Thanks for taking the time to stop by and do some reading. The weekly drink page has really caught on and is quickly becoming a Kitchen Time favorite! Later this week I was going to be writing a piece on Mediterranean Cooking, however that is going to be put on hold as I tackle a new topic that just popped up this afternoon. Look for some healthy and eye opening stuff later this week!


Sunday, September 2, 2012

Candy Apples, Fudge, Cotton Candy...OH MY!!

My very own personal favorite food from the fair. I used to get
these as a kid growing up in NH
Summer is nearing a close, kids are returning to school and the night air is getting cooler as the days become shorter. Every year here in New England, seasons change and with the passing of summer we look forward to the tradition of many Town Fairs. Some are grand events while others are small. It doesn't matter which you attend, nostalgia is around in abundance along with a midway full of rides and games. Vendors sell trinkets or inflatable toys for children, fireworks are always on a Saturday night, farm animals are covered with blue ribbons and someone is always selling the latest incarnation of Ginsu Knifes.

Fair time also gives us some of the most flavorful foods found anywhere!! You can get deep fried dough, pizza, popcorn, cotton candy, sausages smothered with peppers and onions, snowcones, burgers, hotdogs, turkey legs as big as your arm, 101 different varieties of fudge and apples covered in candy shells or gooey caramel. The best that list only begins to scratch at the surface of the foods you can find at the fair!

My inspiration for writing this piece came from the unlikeliest of all places, the local supermarket. While shopping the other day I came across a display of Candy Apples. Without really knowing why I stopped my cart and said kind of loudly, "You can't get good Candy Apples at a supermarket" and then continued to shake my head and say "You can only get the good ones at the fair or at an orchard." My small moment on top of the soapbox however, was heard by a few people who then proceeded to stare at me. Blushing, I just kept on going and headed over to get some peppers and onions around the corner. Funny thing was, I kept thinking about those apples as the next few days went by and that got me to think about some really great and happy times from my childhood. Every Labor Day weekend while young meant going to the fair, not just for a day because that wouldn't be right. I would go for multiple days and each day was all about the food. I would get to the fair grounds right as things opened up and was lucky enough to spend the whole day and night running around seeing friends and quite naturally eating! My grandmother and I had a special relationship when it came to the fair. While I was having my fun, she had strict instructions to bring home fudge. So each day I went, fudge would come home with me. After the fair was over, she would come to my house and we would sit out on the porch eating fudge. We would talk and laugh like we were the only people in the world. These days when I see a vendor selling fudge I smile and think of those days. One of the simple truths about good memories that I have preached for years is that somewhere in those memories, you can always find food.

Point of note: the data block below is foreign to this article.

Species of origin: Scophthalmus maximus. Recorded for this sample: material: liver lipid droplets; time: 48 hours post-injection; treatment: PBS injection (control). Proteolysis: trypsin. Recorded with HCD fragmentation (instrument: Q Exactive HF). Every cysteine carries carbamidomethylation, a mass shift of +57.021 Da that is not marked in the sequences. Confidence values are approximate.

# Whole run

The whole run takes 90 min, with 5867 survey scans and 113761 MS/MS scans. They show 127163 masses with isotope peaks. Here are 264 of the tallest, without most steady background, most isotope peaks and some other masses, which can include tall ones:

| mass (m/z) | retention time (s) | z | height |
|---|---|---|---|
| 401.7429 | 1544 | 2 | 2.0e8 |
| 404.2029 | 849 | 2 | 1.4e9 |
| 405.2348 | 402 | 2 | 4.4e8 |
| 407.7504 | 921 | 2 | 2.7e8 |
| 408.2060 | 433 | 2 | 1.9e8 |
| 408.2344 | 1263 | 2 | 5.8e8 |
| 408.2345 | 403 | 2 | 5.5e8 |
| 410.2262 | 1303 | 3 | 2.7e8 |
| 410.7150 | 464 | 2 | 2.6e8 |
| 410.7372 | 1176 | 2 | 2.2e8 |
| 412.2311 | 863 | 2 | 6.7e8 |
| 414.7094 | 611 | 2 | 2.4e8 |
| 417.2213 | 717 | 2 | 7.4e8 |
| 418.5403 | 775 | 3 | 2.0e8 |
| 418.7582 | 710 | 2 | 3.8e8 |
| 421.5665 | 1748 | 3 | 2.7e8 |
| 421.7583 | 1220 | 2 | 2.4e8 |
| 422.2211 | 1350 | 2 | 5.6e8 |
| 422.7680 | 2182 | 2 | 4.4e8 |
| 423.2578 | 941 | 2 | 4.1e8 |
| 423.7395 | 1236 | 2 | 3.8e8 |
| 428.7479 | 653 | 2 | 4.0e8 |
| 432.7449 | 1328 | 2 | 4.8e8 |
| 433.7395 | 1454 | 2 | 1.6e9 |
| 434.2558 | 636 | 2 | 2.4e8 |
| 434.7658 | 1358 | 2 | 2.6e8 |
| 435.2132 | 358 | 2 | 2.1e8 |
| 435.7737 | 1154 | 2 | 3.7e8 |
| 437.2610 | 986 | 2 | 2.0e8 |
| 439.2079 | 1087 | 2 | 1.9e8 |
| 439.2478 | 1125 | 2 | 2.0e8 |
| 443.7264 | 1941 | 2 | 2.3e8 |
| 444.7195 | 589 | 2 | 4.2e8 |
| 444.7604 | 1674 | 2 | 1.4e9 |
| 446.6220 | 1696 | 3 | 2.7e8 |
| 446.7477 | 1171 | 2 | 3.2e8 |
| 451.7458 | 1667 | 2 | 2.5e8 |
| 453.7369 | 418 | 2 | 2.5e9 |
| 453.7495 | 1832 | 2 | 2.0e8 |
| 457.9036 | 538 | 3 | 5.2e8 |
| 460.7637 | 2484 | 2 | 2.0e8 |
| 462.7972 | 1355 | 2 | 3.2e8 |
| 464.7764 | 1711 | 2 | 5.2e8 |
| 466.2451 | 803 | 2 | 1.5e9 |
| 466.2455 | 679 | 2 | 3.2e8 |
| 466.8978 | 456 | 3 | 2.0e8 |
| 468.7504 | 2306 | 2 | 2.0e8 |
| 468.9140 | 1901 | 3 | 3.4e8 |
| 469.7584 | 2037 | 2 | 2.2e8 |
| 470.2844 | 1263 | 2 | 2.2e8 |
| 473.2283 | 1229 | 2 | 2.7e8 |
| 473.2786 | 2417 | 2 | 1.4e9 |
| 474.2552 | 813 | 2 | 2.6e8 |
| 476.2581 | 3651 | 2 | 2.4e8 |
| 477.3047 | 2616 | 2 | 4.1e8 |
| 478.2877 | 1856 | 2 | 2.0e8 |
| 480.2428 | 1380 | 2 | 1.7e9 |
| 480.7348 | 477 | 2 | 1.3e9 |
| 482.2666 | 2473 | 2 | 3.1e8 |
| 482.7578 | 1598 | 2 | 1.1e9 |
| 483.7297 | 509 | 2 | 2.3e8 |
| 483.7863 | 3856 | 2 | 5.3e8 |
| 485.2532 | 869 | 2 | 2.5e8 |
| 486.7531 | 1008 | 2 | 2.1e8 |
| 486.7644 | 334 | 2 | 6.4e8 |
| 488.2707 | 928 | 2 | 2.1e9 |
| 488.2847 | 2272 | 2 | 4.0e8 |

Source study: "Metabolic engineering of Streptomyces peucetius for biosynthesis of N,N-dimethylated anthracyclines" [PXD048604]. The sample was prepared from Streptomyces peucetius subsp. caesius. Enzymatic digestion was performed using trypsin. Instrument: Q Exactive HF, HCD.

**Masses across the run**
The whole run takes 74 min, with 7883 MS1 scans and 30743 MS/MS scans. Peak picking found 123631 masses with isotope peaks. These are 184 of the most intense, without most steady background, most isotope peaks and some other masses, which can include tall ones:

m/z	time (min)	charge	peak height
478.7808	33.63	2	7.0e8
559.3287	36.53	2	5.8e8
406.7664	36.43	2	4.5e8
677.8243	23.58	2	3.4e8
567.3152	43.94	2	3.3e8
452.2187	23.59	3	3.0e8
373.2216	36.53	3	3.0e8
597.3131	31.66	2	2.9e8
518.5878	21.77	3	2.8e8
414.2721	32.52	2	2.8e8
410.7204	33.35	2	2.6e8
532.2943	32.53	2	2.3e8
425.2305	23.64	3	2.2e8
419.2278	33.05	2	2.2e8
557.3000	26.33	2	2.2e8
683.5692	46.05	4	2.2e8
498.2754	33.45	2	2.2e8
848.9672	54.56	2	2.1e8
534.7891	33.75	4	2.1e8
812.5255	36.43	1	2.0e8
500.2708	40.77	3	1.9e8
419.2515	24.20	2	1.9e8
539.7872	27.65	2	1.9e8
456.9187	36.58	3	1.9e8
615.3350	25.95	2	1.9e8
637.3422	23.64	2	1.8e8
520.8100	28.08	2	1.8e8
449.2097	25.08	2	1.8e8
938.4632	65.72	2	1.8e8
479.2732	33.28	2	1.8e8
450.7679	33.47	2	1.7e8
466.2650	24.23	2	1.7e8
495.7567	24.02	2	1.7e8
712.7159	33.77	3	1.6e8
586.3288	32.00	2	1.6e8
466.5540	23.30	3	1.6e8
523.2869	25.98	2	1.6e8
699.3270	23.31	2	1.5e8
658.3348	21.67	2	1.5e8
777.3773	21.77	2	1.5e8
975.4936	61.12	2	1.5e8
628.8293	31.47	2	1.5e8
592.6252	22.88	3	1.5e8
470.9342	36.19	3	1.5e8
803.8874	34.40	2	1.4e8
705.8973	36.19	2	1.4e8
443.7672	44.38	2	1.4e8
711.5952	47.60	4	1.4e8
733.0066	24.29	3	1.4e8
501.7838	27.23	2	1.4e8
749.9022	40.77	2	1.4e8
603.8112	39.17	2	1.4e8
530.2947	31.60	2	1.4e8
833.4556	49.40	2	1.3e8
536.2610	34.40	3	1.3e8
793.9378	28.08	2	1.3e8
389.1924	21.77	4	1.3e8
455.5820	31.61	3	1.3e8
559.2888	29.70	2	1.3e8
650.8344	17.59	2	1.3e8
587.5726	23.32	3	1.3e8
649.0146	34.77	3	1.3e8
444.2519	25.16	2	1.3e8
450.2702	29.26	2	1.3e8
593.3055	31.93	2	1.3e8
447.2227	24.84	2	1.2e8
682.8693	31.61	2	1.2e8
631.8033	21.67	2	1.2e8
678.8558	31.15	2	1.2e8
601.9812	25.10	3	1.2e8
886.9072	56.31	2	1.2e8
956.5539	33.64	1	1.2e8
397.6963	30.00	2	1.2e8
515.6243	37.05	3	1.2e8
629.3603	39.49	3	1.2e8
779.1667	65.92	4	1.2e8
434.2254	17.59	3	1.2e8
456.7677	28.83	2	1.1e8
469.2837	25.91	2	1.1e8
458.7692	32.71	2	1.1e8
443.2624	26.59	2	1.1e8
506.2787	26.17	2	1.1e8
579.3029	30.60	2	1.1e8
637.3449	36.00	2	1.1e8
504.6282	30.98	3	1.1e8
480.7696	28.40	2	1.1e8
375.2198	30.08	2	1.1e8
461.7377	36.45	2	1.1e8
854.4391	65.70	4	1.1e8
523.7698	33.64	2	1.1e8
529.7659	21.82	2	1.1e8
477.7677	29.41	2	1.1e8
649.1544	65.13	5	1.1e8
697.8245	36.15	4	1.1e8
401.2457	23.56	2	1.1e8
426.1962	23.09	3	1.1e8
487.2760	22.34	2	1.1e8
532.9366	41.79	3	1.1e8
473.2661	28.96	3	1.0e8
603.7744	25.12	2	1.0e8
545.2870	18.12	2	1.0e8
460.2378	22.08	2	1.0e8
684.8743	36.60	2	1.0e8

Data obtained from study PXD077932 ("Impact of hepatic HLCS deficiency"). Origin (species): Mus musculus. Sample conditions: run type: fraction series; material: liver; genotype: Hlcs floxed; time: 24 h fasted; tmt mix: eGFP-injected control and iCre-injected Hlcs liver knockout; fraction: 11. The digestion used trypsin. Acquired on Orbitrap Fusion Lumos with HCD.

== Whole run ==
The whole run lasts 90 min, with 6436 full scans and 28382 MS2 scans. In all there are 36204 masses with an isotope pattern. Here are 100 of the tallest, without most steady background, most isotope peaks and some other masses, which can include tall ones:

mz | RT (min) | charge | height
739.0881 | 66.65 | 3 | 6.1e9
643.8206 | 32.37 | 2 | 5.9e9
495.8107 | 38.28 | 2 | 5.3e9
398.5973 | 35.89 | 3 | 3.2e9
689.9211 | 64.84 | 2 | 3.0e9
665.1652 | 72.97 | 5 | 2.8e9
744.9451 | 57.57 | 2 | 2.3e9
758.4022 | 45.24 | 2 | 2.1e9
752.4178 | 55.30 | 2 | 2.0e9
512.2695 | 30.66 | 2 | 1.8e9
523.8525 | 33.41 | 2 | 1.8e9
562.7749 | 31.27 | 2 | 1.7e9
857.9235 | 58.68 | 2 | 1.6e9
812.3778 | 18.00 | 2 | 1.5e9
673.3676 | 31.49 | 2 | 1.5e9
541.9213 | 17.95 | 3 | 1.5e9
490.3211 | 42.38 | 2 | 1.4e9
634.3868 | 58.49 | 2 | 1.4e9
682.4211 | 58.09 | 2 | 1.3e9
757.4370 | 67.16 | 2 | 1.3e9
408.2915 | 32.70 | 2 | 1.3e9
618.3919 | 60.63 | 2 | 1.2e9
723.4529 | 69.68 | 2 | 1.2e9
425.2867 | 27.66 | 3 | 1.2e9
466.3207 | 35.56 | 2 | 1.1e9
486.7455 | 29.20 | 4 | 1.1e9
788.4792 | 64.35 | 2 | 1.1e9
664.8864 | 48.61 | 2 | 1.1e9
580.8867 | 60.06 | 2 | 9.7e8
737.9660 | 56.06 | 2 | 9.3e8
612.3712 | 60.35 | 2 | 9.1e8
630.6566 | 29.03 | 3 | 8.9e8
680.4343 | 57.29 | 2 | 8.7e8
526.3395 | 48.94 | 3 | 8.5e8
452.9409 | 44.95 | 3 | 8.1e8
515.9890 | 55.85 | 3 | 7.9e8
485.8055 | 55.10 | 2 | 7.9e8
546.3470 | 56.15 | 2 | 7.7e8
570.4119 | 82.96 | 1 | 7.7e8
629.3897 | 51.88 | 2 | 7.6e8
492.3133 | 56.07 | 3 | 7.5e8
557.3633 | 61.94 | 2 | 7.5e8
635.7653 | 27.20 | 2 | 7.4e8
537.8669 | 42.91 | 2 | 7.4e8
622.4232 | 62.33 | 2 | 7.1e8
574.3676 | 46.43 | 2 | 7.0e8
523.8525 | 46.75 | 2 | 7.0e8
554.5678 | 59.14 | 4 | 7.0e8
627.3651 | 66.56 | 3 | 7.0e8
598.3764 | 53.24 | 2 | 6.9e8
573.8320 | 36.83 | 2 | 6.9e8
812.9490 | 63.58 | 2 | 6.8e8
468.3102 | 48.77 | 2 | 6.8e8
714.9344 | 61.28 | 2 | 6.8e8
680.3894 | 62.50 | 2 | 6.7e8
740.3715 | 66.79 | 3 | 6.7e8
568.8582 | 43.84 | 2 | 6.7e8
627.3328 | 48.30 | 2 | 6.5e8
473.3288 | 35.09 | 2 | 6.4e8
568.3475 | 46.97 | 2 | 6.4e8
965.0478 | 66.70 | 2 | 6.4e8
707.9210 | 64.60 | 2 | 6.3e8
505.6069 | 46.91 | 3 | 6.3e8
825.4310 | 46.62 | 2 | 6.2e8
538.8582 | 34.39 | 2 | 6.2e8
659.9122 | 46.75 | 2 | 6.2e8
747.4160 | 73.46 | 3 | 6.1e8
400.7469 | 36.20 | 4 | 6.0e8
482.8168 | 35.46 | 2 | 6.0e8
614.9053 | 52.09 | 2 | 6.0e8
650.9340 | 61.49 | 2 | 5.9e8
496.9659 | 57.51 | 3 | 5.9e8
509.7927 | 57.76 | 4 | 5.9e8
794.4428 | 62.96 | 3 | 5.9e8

So as I was strolling down memory lane and thinking about fair food, I made a very interesting discovery. One that had me kind of shocked. You see fair food has changed since the days of the fried dough and snowcones. You can still find those perennial favorites without any difficulty, but now you have something new to choose from as well. It appears that fair food, like many things right now has gone by the way of gourmet eats. You now have access to foods that wouldn't have even been thought of a few years ago, let alone back in 1897 when William Morrison and John C. Wharton invented Cotton Candy or as they called it 'Fairy Floss'. They later sold the warm spun sugary goodness at the 1904 Worlds Fair in St. Louis for 25 cents which back then was considered a fortune!. It came in a box and they reportably sold over 65,000 units which made them a nice little profit and started a craze that continues today with different flavors.

According to the 2011-2012 report on the hottest new trends in fair foods, the current run of favorites share a stage with the likes of El Bananarito, Buffalo Chicken Flapjack on a Stick, Breakfast Lollipop, Deep fried Kool-Aid Balls and what could be the next big hit...THE FRIED ICE CREAM BURGER, yup a burger with all the trimmings including bacon, lettuce, tomato, pickles, onion, cheese and a scoop of cornflake battered, deep fried ice cream.